George Starbuck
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George Starbuck (1931-1996)

Date: Sat, 17 Aug 1996
From: Hank Lazer (HLAZER@AS.UA.EDU)
Subject: Re: George Starbuck

George Starbuck died Thursday morning at his home in Tuscaloosa at age 65 after a twenty year bout with Parkinson's disease. A fine poet and generous person, George directed the graduate writing programs in creative writing at Iowa (where, ages ago, he hired Kathleen Fraser) and at Boston University. While at SUNY Buffalo in 1963, he initiated a successful challenge of New York's Feinberg loyalty-oath law. After a semester as writer-in-residence, George decided to live in Tuscaloosa. For the past several years, he has been a kind friend, much valued for his learning, his conversation, and his advocacy of a wide range of poetries.

--Hank Lazer

Date: 17 Aug 96
From: Anselm Hollo
Subject: George Starbuck

Emerging from my lair here, to salute the memory of George Starbuck, first met in Buffalo thirty years ago, during my first summer there in the company of G.S., Ann London, Robert Creeley, John Logan, John Wieners, Robert Hogg, Basil Bunting, George Bowering, Jack Clarke, Al Glover, Duncan McNaughton...a summer that definitely changed my life, as did George's subsequent invitation to come and teach at the Iowa Writers' Workshop, whose director he then was. Cet ouvroir was a very different place during his tenure than what it had been before, and, I believe, what it has been since. Not only did he invite Kathleen Fraser and her then husband Jack Marshall, he also invited Ted Berrigan, Steve Katz, Seymour Krim, David Ray--all, at that time, regarded as pretty 'cutting edge' makaris, somewhat threatening, even, to the post-Paul Engle neo-Frostian/pseudo-WCWilliamsian 'Iowa' establishment.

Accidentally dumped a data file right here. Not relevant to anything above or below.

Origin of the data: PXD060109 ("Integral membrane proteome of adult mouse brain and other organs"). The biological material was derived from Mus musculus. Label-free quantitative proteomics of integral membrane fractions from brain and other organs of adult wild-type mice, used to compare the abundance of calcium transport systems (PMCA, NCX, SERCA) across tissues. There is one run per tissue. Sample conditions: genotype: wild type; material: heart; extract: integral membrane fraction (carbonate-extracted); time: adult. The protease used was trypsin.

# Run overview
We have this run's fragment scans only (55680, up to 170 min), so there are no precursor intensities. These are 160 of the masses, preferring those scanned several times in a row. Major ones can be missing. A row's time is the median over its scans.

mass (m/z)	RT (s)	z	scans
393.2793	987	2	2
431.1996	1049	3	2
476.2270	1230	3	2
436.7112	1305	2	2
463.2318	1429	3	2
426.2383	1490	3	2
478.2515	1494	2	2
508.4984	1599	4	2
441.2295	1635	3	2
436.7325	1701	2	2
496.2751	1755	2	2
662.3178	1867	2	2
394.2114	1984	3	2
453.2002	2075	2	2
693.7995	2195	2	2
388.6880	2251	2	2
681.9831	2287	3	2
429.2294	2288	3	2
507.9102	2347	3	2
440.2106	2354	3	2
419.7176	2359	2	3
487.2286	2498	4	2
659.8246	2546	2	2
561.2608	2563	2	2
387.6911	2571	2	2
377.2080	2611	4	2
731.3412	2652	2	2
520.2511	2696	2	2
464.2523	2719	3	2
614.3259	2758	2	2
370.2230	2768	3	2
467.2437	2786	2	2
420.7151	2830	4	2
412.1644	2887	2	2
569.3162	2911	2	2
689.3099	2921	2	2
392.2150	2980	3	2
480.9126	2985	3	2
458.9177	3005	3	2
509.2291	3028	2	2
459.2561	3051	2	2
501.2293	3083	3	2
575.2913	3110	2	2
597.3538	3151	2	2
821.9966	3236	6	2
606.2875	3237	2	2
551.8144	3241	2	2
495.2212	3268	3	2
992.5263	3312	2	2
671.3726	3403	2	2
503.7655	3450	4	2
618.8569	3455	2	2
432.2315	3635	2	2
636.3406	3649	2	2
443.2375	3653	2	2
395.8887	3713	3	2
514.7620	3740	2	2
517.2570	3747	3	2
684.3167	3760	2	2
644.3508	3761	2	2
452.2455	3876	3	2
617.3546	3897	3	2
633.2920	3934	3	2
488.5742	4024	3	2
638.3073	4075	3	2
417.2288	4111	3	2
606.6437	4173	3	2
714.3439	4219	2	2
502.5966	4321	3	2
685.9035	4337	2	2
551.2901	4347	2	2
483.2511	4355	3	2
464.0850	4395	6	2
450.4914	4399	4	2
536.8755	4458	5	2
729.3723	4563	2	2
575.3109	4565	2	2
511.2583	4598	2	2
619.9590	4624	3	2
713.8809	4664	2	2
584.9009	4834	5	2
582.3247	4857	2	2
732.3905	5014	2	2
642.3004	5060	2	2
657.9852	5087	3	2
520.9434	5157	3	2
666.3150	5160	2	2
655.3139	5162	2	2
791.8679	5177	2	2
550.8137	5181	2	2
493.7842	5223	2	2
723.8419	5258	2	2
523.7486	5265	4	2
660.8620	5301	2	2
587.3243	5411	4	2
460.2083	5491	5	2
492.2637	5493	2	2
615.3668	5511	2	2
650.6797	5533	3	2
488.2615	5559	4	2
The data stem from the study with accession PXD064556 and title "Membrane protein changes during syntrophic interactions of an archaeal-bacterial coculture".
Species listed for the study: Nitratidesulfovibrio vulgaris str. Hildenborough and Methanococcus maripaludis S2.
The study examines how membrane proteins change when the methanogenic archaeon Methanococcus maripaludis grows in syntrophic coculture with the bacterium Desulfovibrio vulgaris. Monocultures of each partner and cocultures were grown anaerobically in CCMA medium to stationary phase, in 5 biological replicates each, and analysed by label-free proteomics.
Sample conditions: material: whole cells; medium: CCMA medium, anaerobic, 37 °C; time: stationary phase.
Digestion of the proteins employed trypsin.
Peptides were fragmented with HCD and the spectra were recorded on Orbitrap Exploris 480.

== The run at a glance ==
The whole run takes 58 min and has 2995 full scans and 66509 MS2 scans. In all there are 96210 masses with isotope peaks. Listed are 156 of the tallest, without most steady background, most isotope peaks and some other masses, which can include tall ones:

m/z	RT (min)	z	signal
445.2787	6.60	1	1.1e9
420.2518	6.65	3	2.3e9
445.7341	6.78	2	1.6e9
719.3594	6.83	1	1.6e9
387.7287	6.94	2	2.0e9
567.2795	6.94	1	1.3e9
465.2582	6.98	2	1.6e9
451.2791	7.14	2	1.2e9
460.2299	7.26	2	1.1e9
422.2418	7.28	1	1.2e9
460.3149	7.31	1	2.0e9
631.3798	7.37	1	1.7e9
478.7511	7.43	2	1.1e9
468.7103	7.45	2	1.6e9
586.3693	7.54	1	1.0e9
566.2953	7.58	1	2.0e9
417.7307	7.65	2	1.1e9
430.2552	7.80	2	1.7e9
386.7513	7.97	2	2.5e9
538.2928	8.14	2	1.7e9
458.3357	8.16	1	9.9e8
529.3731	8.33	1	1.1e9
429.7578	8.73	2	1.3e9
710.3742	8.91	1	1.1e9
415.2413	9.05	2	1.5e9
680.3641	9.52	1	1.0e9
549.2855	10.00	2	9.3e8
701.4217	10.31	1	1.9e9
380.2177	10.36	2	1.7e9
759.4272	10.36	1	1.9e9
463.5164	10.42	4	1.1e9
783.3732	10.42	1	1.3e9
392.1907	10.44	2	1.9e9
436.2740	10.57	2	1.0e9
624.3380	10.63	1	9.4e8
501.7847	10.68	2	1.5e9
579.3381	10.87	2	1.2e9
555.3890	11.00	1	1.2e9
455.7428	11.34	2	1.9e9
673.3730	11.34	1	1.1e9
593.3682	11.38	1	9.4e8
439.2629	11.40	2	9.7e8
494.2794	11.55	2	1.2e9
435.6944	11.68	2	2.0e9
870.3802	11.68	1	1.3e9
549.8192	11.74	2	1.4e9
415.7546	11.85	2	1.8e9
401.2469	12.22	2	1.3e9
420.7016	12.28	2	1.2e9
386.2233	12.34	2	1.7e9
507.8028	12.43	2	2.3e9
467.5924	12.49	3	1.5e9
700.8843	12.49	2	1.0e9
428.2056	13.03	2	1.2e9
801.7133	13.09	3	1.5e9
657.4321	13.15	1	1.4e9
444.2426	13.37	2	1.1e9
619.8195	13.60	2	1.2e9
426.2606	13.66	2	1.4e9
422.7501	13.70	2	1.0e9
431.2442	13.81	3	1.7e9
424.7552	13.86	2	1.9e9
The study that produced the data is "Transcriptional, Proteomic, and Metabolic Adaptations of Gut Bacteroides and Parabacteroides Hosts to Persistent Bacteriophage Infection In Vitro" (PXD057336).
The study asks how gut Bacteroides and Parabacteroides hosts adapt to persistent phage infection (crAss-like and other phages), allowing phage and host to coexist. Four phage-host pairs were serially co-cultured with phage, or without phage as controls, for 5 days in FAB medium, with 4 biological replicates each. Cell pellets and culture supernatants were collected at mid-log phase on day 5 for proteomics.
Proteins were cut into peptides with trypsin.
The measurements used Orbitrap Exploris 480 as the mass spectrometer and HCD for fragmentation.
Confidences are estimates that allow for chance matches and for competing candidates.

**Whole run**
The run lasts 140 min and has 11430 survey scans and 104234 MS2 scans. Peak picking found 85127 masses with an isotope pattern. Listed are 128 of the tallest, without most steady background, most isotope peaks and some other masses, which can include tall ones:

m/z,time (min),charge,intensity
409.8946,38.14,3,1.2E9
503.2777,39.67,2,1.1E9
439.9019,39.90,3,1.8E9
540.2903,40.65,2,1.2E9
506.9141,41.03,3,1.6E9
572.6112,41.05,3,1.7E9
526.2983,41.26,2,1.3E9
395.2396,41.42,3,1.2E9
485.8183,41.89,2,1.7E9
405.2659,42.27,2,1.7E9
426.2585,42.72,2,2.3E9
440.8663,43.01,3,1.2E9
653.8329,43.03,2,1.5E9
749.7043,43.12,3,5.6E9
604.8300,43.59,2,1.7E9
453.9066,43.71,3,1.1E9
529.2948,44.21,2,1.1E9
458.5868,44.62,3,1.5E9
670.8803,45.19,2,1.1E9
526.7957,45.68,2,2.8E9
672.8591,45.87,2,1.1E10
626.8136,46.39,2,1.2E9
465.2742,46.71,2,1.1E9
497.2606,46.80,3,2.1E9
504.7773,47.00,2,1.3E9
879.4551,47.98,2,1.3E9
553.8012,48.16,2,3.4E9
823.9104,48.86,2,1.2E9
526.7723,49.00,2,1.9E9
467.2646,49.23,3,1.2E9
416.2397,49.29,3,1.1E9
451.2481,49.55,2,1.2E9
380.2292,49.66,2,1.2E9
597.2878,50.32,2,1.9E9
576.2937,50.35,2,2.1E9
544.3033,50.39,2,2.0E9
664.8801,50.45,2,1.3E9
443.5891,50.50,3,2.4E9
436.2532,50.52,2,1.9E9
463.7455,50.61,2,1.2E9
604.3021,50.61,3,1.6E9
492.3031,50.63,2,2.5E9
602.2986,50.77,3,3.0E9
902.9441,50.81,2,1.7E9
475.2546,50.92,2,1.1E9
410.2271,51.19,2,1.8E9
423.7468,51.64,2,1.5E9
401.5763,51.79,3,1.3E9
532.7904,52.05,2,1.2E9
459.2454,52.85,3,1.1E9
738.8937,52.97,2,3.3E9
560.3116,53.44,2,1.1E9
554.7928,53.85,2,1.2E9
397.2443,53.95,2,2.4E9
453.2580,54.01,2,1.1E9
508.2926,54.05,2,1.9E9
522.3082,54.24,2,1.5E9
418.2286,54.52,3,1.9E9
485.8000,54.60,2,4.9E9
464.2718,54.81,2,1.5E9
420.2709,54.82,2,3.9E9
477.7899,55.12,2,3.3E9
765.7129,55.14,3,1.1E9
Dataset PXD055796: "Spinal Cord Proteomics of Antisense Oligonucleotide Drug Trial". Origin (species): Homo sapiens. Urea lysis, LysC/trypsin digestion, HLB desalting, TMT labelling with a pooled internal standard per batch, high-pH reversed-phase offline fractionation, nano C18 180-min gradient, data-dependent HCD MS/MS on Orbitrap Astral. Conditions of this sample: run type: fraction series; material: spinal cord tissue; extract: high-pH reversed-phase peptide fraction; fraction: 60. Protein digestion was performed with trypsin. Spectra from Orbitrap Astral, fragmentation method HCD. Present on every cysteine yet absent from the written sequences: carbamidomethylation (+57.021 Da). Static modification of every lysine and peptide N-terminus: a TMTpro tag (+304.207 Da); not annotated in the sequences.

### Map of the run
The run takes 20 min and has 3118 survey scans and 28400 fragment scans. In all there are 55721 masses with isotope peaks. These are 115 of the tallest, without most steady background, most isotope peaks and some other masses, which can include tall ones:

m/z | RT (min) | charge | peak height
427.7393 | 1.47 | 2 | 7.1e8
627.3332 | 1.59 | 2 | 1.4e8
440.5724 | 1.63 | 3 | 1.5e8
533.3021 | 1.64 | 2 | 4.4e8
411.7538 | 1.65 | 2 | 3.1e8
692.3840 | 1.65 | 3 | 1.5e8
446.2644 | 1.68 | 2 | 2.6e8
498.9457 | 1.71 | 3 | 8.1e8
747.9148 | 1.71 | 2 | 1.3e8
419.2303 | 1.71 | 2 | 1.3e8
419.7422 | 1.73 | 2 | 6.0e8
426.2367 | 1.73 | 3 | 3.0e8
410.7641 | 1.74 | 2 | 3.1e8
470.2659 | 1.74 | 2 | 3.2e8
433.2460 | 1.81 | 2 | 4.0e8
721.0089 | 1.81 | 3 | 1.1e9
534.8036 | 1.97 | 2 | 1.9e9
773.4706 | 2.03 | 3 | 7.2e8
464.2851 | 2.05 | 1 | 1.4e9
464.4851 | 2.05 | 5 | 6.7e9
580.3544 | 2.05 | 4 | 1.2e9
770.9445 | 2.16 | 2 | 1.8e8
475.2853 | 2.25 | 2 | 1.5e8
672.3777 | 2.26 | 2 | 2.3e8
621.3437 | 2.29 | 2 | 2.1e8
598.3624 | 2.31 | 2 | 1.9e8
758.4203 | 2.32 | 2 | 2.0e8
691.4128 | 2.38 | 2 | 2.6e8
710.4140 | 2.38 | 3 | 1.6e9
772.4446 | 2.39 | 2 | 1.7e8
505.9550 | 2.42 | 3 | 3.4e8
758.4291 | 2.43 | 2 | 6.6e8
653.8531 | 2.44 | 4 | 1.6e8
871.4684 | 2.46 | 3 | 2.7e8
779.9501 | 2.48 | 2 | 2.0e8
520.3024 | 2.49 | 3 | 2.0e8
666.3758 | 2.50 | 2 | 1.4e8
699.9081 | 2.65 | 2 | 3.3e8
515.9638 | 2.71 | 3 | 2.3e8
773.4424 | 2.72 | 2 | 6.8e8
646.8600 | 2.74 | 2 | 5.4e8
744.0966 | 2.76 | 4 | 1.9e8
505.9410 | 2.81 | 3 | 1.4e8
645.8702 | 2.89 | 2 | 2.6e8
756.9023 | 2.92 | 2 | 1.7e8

George was a wit, an ironic master of traditional Anglo form, and a gentleman of a wide and utterly non-provincial understanding of the art. I believe that he, Ted Berrigan, and your humble servant deserve credit in Poetry Heaven for our work in that place and time (Ted was politicked out of there after only one year, by the above mentioned establishmentarians; I outlasted George by a couple of years, thanks to painter Hans Breder of the art department who fixed me up with an 'interdisciplinary' gig for a couple more years): the roll call of 'our' (and, yes, Kathleen's & Jack's & Seymour's & Steve's) students looks pretty impressive today: Alice Notley, Robert Grenier, Ray DiPalma, Merrill Gilfillan, Michael Lally, Darrell Gray, Barrett Watten, Bob Perelman, Arthur Vogelsang. (None of them, of course, quite as famous in the Old Iowa Lineage as, say, Norman Dubie or Michael Ryan.)

So--Thank You, Captain George.

Anselm Hollo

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